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Press Release

U.S. Attorney’s Office and DEA Announce the First Utah Drug Overdose Task Force to Combat the Opioid Epidemic in the Beehive State

For Immediate Release
U.S. Attorney's Office, District of Utah
Through overdose crime scene training, the task force seeks to raise awareness and increase the number of prosecutable cases

SALT LAKE CITY, Utah – United States Attorney, Trina A. Higgins and Acting Special Agent in Charge, Dustin Gillespie, of the U.S. Drug Enforcement Administration’s Rocky Mountain Field Division announce the formation of the Utah Drug Overdose Task Force. 

Over the past few years, Utah has experienced a rise in overdose/poisoning incidents, and fentanyl has been the primary catalyst. According to the most recent data by the Utah Department of Health and Human Services, 603 Utahns died as a result of drug overdose in 2021. That same year, 67% of Utah overdose deaths were related to opioids and 29% were related to fentanyl. Learn more:

 “Fentanyl is the deadliest drug threat the United States has ever faced, and Utah is no exception, said U.S. Attorney Trina A. Higgins of the District of Utah. “My office and our law enforcement partners are working every day to protect our communities from fentanyl and other illicit drugs and prosecute people who traffic these deadly substances. It is also our goal to raise awareness. Through the Utah Drug Overdose Task Force, I am confident we can make a difference.”

According to the DEA, Fentanyl has saturated the drug market in Utah. It is cheaper, more potent, and more widely available than ever before. 

The Utah Drug Overdose Task Force or UDOTF is a decentralized task force consisting of sworn law enforcement members from agencies across the Salt Lake valley. Led and coordinated by DEA’s Rocky Mountain Field Division and the U.S. Attorney’s Office for the District of Utah, the participants remain with their departments conducting their normal duties and serve on the task force as a collateral duty when needed. The goal of task force is to raise awareness and increase the number of prosecutable cases through proper evidence collection and preservation. 

Currently, the U.S. Attorney’s Office for the District of Utah has 10 cases either indicted or under investigation that are a result of the Utah Drug Overdose Task Force.  

“Through the task force we aim to consolidate intelligence, particularly digital evidence, from various drug overdose and poisoning crime scenes so that we may identify and exploit potential linkages between incidents, said DEA Assistant Special Agent in Charge Dustin Gillespie, of the Salt Lake City District Office.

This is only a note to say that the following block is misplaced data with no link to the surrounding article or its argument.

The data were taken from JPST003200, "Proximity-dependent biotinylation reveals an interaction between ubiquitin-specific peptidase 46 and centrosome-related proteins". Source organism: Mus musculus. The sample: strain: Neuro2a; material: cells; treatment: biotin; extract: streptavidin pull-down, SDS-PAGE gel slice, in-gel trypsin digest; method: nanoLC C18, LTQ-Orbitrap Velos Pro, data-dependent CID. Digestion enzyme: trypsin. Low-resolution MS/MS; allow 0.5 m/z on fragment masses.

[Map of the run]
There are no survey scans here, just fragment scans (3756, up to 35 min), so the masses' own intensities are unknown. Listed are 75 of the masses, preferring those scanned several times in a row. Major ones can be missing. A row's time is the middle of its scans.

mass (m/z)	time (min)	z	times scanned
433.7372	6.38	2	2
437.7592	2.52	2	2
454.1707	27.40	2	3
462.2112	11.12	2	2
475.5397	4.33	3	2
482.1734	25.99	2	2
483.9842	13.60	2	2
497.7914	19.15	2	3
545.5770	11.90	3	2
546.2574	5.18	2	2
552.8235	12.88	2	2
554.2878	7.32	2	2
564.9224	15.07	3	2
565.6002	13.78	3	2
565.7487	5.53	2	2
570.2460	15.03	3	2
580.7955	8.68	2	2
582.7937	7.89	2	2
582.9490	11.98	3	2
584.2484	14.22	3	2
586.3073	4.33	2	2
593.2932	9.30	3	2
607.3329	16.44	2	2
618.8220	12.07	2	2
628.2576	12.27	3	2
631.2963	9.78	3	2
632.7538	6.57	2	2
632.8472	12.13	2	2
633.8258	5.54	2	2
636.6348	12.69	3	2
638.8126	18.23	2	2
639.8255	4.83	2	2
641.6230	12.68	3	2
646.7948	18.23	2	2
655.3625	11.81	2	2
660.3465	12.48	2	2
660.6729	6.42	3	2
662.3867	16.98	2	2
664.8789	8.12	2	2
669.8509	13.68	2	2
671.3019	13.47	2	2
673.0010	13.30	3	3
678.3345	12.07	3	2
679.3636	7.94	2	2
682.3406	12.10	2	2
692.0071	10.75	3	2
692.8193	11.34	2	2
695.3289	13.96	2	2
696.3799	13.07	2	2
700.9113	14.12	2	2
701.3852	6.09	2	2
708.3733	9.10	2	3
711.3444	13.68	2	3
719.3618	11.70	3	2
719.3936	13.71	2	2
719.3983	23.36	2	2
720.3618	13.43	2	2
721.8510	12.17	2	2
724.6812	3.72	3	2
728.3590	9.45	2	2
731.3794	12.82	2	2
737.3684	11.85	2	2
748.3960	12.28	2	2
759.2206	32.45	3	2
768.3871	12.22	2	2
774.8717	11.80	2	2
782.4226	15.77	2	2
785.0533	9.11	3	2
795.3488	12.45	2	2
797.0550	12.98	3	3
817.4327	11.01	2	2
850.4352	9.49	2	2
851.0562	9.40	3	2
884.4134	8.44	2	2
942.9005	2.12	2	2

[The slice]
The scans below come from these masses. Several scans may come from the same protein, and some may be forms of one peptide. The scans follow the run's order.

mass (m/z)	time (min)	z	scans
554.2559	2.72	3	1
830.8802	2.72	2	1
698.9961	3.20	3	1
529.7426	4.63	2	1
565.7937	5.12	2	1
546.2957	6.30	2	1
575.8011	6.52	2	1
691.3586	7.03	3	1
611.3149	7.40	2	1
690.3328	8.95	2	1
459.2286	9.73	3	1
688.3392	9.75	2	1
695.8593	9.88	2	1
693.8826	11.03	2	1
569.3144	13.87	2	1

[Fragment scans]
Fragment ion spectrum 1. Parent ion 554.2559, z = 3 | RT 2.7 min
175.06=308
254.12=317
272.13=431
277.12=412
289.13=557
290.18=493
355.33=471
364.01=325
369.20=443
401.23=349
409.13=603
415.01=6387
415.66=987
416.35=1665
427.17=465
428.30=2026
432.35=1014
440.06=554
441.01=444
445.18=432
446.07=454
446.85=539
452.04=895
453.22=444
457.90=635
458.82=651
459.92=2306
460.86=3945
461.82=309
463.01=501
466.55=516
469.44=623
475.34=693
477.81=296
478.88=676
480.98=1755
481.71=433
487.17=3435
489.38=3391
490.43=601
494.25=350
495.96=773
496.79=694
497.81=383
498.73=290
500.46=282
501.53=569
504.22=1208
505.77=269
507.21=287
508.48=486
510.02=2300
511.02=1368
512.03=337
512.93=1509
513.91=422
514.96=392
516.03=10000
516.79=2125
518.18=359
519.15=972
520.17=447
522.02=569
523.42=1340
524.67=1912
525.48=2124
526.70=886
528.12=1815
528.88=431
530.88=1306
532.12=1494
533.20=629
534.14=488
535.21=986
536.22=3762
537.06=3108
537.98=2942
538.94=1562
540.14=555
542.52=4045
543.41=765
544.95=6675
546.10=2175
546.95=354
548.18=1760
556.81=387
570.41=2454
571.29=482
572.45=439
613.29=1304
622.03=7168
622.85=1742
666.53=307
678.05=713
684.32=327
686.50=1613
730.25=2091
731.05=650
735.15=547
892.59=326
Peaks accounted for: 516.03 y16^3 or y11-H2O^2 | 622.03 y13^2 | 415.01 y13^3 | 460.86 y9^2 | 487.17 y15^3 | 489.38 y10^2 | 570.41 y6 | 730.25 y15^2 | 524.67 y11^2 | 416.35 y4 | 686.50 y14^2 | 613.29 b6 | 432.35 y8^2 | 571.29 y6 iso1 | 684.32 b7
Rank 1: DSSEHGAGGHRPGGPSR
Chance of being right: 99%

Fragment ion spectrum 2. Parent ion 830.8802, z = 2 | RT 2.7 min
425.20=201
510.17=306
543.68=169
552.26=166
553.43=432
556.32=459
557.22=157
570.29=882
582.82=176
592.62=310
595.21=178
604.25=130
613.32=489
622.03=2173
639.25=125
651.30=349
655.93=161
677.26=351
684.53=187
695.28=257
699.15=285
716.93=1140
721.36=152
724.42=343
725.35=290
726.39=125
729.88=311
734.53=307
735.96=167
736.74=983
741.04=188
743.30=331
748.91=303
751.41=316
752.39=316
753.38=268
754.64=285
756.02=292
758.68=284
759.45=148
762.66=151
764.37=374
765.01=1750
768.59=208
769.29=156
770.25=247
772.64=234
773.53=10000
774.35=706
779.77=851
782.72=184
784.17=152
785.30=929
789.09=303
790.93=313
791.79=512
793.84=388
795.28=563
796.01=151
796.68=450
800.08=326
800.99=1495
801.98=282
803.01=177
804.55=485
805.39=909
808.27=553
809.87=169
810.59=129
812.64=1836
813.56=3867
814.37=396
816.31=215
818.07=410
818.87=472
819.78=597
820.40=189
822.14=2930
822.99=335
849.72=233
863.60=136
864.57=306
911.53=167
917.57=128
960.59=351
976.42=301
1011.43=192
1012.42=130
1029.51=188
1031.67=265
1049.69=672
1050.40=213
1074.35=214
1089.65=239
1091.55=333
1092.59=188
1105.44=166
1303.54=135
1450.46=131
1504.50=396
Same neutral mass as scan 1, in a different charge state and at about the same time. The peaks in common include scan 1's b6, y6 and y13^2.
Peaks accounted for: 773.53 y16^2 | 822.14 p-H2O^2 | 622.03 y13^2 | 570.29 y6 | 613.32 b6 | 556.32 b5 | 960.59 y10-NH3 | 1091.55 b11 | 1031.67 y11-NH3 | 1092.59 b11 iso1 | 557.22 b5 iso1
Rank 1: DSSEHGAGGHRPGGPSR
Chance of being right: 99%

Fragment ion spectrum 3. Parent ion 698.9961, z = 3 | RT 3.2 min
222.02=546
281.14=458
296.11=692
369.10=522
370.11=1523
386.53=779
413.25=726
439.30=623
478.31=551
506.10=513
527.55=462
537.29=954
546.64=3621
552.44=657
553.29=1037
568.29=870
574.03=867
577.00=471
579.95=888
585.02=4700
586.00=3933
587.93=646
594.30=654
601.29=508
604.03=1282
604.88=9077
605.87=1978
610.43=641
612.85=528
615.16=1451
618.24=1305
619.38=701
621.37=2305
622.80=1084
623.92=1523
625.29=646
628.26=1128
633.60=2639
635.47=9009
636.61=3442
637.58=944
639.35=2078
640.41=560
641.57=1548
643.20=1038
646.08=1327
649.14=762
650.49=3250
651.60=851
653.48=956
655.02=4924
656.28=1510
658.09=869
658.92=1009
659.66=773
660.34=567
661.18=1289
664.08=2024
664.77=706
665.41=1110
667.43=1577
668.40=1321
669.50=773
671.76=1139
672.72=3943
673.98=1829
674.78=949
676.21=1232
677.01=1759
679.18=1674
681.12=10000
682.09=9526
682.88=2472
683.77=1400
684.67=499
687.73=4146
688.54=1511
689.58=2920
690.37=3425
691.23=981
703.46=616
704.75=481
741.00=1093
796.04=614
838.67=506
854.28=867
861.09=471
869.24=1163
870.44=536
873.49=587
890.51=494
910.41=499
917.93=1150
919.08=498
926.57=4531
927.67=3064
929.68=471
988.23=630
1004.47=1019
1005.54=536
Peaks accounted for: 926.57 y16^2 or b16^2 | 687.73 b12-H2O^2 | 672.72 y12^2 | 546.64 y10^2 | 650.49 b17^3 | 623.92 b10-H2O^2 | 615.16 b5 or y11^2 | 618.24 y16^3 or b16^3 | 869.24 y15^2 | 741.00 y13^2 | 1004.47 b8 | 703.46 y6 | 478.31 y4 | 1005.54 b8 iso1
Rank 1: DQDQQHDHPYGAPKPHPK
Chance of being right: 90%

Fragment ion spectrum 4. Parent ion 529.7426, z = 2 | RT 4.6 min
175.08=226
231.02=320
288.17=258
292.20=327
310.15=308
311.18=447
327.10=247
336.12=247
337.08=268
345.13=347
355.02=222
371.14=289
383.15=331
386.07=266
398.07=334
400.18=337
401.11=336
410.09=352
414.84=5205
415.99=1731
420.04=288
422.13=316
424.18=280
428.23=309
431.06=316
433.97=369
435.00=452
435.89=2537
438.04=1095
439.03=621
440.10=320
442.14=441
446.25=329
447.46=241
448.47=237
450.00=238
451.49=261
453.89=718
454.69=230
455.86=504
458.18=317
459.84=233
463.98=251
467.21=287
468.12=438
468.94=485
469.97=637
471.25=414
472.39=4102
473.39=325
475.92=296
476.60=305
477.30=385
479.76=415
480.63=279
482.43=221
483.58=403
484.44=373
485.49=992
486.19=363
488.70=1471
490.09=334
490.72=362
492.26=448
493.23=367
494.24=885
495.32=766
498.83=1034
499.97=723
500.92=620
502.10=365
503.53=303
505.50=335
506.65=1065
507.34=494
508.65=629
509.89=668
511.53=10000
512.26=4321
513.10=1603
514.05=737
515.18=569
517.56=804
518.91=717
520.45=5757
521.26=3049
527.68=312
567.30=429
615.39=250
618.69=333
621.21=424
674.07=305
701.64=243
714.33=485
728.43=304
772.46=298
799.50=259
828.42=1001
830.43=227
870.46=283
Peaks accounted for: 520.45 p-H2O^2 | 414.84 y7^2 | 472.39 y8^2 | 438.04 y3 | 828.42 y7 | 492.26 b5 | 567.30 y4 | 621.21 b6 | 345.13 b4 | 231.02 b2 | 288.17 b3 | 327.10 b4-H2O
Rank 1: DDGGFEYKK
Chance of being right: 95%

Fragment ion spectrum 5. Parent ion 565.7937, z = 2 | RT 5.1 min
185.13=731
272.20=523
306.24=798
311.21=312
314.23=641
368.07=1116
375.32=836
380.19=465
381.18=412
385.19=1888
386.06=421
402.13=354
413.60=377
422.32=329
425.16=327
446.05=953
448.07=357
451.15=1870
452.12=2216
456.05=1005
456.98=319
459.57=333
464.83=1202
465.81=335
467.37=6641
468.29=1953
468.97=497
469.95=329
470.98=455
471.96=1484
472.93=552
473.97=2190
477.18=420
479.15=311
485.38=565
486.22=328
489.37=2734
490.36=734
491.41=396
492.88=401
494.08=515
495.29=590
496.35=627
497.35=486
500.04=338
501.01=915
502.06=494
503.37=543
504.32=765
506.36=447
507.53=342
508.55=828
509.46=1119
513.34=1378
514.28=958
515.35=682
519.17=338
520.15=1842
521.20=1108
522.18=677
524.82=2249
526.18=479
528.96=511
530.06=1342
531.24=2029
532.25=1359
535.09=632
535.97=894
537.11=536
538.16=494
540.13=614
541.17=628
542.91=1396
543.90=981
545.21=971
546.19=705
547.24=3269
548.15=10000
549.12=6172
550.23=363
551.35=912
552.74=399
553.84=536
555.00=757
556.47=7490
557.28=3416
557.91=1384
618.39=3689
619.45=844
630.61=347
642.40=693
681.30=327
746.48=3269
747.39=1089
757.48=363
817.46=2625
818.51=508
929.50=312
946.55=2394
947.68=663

The Utah Drug Overdose Task Force is made up of 10 state, local and federal law enforcement offices: 

•    Drug Enforcement Administration
•    Salt Lake City Police Department
•    Unified Police Department/Salt Lake City Sheriff’s Office 
•    Layton City Police Department
•    Sandy City Police Department
•    Ogden City Police Department
•    Davis County Sheriff’s Office
•    South Jordan Police Department
•    Homeland Security Investigations
•    U.S. Attorney’s Office for the District of Utah

Utah Drug Overdose Task Force is made possible through funding for state/local overtime provided by the Department of Justice Organized Crime Drug Enforcement Task Forces (OCDETF). Funding allows members of the task force to deploy to crime scenes (after hours) when requested to assist and guide a first responder thru the processing of a crime scene. DEA’s High Intensity Drug Trafficking Areas (HIDTA) has also assisted with supplies needed by the task force for preserving and securing evidence when at crime scenes. 

The U.S. Attorney’s Office and the DEA created a checklist to serve as a guide for first responders arriving to an overdose/poisoning crime scene.

The Organized Crime Drug Enforcement Task Force (OCDETF) identifies, disrupts, and dismantles the highest-level criminal organizations that threaten the United States using a prosecutor-led, intelligence-driven, multi-agency approach.

The High Intensity Drug trafficking Areas (HIDTA) program, created by Congress with the Anti-Drug Abuse Act of 1988, provides assistance to Federal, state, local, and tribal law enforcement agencies operating in areas determined to be critical drug-trafficking regions of the United States.  Utah is a member of the Rocky Mountain HIDTA (along with CO, WY, and MT).


Felicia Martinez
Public Affairs Specialist
(801) 325-3237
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Updated April 5, 2024

Prescription Drugs
Press Release Number: 24-40